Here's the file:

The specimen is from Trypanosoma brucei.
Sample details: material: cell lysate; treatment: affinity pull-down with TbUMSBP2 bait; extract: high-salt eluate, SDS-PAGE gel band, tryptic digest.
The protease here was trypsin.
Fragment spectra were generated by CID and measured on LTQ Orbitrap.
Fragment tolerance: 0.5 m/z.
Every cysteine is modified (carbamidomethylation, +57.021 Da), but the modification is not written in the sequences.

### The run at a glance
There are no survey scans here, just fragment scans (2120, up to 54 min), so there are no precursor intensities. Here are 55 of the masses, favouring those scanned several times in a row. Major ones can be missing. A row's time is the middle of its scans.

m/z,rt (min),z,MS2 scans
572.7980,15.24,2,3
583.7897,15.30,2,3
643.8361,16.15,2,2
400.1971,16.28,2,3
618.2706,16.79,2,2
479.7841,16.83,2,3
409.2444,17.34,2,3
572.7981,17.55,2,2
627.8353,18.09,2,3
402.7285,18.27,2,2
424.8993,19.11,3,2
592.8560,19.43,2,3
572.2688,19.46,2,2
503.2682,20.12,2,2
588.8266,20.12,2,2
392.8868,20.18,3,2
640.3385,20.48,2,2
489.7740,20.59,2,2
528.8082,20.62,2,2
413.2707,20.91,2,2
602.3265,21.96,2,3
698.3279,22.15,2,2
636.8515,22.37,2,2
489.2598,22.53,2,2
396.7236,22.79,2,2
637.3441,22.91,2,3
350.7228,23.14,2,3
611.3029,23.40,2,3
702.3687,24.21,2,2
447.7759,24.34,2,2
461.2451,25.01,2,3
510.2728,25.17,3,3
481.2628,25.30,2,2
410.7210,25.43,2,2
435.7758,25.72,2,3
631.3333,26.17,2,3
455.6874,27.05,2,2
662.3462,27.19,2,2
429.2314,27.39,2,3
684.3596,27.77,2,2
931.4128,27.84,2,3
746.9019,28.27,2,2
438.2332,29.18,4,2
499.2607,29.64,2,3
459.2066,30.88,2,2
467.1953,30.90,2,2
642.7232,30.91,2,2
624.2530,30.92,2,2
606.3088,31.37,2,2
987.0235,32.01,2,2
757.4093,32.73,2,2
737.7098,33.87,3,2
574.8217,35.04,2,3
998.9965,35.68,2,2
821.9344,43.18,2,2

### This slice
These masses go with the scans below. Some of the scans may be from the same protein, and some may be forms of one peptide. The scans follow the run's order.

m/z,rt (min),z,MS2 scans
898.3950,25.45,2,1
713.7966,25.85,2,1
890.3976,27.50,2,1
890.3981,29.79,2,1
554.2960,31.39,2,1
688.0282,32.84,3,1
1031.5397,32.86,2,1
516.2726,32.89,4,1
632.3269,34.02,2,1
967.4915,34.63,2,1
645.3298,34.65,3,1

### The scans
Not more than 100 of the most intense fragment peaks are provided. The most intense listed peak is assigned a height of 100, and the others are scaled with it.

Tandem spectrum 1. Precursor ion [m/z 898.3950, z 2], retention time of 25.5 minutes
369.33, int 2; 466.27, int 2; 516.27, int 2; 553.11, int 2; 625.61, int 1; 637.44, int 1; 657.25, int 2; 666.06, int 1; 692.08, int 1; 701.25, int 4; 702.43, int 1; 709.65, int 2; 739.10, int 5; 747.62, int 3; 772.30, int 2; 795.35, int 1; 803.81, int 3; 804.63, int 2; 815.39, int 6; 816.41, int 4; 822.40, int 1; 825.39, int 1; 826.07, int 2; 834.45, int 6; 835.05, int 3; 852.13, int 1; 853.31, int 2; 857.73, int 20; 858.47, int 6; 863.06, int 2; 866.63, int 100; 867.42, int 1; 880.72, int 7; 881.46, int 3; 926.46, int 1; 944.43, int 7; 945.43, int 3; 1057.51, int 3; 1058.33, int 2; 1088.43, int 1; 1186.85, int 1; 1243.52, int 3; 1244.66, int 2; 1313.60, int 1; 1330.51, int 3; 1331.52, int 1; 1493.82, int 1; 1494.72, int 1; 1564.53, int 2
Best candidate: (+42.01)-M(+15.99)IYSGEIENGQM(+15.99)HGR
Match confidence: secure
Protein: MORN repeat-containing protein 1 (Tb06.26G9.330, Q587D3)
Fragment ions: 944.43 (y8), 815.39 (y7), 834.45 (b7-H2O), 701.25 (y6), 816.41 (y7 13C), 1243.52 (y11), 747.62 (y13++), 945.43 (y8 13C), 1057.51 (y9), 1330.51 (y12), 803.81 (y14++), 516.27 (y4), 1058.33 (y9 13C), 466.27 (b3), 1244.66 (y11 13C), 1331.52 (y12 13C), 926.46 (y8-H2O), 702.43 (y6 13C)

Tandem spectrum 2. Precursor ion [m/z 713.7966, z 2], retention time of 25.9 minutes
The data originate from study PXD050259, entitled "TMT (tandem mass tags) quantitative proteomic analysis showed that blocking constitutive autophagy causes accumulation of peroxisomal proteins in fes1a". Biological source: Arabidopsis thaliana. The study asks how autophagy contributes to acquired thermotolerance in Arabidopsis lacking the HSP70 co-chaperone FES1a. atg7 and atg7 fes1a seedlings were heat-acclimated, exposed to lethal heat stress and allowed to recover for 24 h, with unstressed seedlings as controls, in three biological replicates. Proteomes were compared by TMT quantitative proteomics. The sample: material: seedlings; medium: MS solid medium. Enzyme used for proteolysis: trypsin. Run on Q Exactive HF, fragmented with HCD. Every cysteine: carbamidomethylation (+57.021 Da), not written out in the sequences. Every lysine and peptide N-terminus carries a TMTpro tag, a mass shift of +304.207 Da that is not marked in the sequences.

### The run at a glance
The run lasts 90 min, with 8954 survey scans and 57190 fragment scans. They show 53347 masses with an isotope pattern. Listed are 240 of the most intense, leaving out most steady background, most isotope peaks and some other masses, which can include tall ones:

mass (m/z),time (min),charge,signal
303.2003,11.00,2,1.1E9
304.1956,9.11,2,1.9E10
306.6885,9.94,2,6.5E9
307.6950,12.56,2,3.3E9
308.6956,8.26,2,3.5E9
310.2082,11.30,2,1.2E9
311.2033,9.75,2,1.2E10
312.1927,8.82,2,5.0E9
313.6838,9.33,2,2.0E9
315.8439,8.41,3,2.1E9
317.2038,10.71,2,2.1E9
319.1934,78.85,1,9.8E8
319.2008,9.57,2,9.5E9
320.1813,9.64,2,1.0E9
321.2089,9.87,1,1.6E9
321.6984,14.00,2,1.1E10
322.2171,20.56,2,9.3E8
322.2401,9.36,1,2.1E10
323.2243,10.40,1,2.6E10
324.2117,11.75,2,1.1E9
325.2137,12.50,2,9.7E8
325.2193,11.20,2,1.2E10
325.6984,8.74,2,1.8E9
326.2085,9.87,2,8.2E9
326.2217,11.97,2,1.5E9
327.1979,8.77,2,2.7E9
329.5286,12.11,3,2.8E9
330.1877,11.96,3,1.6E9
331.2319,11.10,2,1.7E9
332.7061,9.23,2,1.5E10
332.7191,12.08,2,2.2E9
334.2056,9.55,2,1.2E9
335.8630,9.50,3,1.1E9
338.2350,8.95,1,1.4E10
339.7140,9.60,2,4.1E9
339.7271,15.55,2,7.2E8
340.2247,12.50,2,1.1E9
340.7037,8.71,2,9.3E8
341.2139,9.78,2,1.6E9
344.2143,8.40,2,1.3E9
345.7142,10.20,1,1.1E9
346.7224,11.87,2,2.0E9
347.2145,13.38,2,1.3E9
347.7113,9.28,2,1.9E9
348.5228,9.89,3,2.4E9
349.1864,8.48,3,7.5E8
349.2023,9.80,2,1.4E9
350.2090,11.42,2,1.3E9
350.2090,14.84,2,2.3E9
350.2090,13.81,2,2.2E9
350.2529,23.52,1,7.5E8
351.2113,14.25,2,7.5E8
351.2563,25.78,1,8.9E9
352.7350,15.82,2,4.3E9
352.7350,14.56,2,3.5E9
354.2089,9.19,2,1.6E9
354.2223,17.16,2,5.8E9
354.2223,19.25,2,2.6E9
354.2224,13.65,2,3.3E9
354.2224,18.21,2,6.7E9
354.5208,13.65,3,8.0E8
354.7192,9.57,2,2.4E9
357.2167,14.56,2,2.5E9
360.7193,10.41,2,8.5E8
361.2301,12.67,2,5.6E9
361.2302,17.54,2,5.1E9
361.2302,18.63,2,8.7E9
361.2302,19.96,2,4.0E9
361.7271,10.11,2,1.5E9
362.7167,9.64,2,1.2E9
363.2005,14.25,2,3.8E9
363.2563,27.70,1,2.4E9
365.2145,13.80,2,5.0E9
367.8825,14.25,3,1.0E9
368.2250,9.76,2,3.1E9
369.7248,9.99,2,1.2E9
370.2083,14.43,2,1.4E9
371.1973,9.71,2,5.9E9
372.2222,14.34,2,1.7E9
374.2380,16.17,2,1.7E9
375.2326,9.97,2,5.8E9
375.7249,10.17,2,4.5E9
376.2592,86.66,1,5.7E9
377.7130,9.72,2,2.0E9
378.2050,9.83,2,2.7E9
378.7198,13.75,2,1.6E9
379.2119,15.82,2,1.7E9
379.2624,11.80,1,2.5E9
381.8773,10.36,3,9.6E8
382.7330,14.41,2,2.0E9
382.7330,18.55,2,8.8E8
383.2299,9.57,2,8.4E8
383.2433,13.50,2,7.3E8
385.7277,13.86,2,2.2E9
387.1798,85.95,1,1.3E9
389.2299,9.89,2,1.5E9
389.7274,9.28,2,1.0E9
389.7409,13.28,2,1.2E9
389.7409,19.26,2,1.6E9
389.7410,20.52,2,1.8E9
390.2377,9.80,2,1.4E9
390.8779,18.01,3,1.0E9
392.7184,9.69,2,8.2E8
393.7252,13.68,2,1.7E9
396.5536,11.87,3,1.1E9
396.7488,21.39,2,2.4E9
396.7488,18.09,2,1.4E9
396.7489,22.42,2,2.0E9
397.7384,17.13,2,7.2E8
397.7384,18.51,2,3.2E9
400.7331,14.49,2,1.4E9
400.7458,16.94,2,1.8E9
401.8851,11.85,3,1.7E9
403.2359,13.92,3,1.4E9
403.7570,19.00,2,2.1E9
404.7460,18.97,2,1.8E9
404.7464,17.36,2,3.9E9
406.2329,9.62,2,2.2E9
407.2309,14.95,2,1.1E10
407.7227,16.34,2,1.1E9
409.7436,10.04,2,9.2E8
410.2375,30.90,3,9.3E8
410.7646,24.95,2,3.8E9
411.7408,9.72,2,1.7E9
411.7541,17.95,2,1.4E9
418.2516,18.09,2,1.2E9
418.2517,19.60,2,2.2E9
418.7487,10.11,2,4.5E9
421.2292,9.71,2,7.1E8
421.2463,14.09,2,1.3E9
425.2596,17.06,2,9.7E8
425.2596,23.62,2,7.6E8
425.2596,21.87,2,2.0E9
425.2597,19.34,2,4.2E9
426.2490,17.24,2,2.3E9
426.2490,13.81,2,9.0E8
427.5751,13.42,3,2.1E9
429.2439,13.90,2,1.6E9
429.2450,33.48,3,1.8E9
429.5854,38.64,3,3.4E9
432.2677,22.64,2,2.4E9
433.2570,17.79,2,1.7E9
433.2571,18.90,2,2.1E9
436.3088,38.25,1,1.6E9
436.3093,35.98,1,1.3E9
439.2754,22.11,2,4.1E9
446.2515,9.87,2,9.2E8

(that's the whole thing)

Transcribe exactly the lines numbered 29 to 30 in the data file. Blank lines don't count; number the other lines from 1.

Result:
413.2707,20.91,2,2
602.3265,21.96,2,3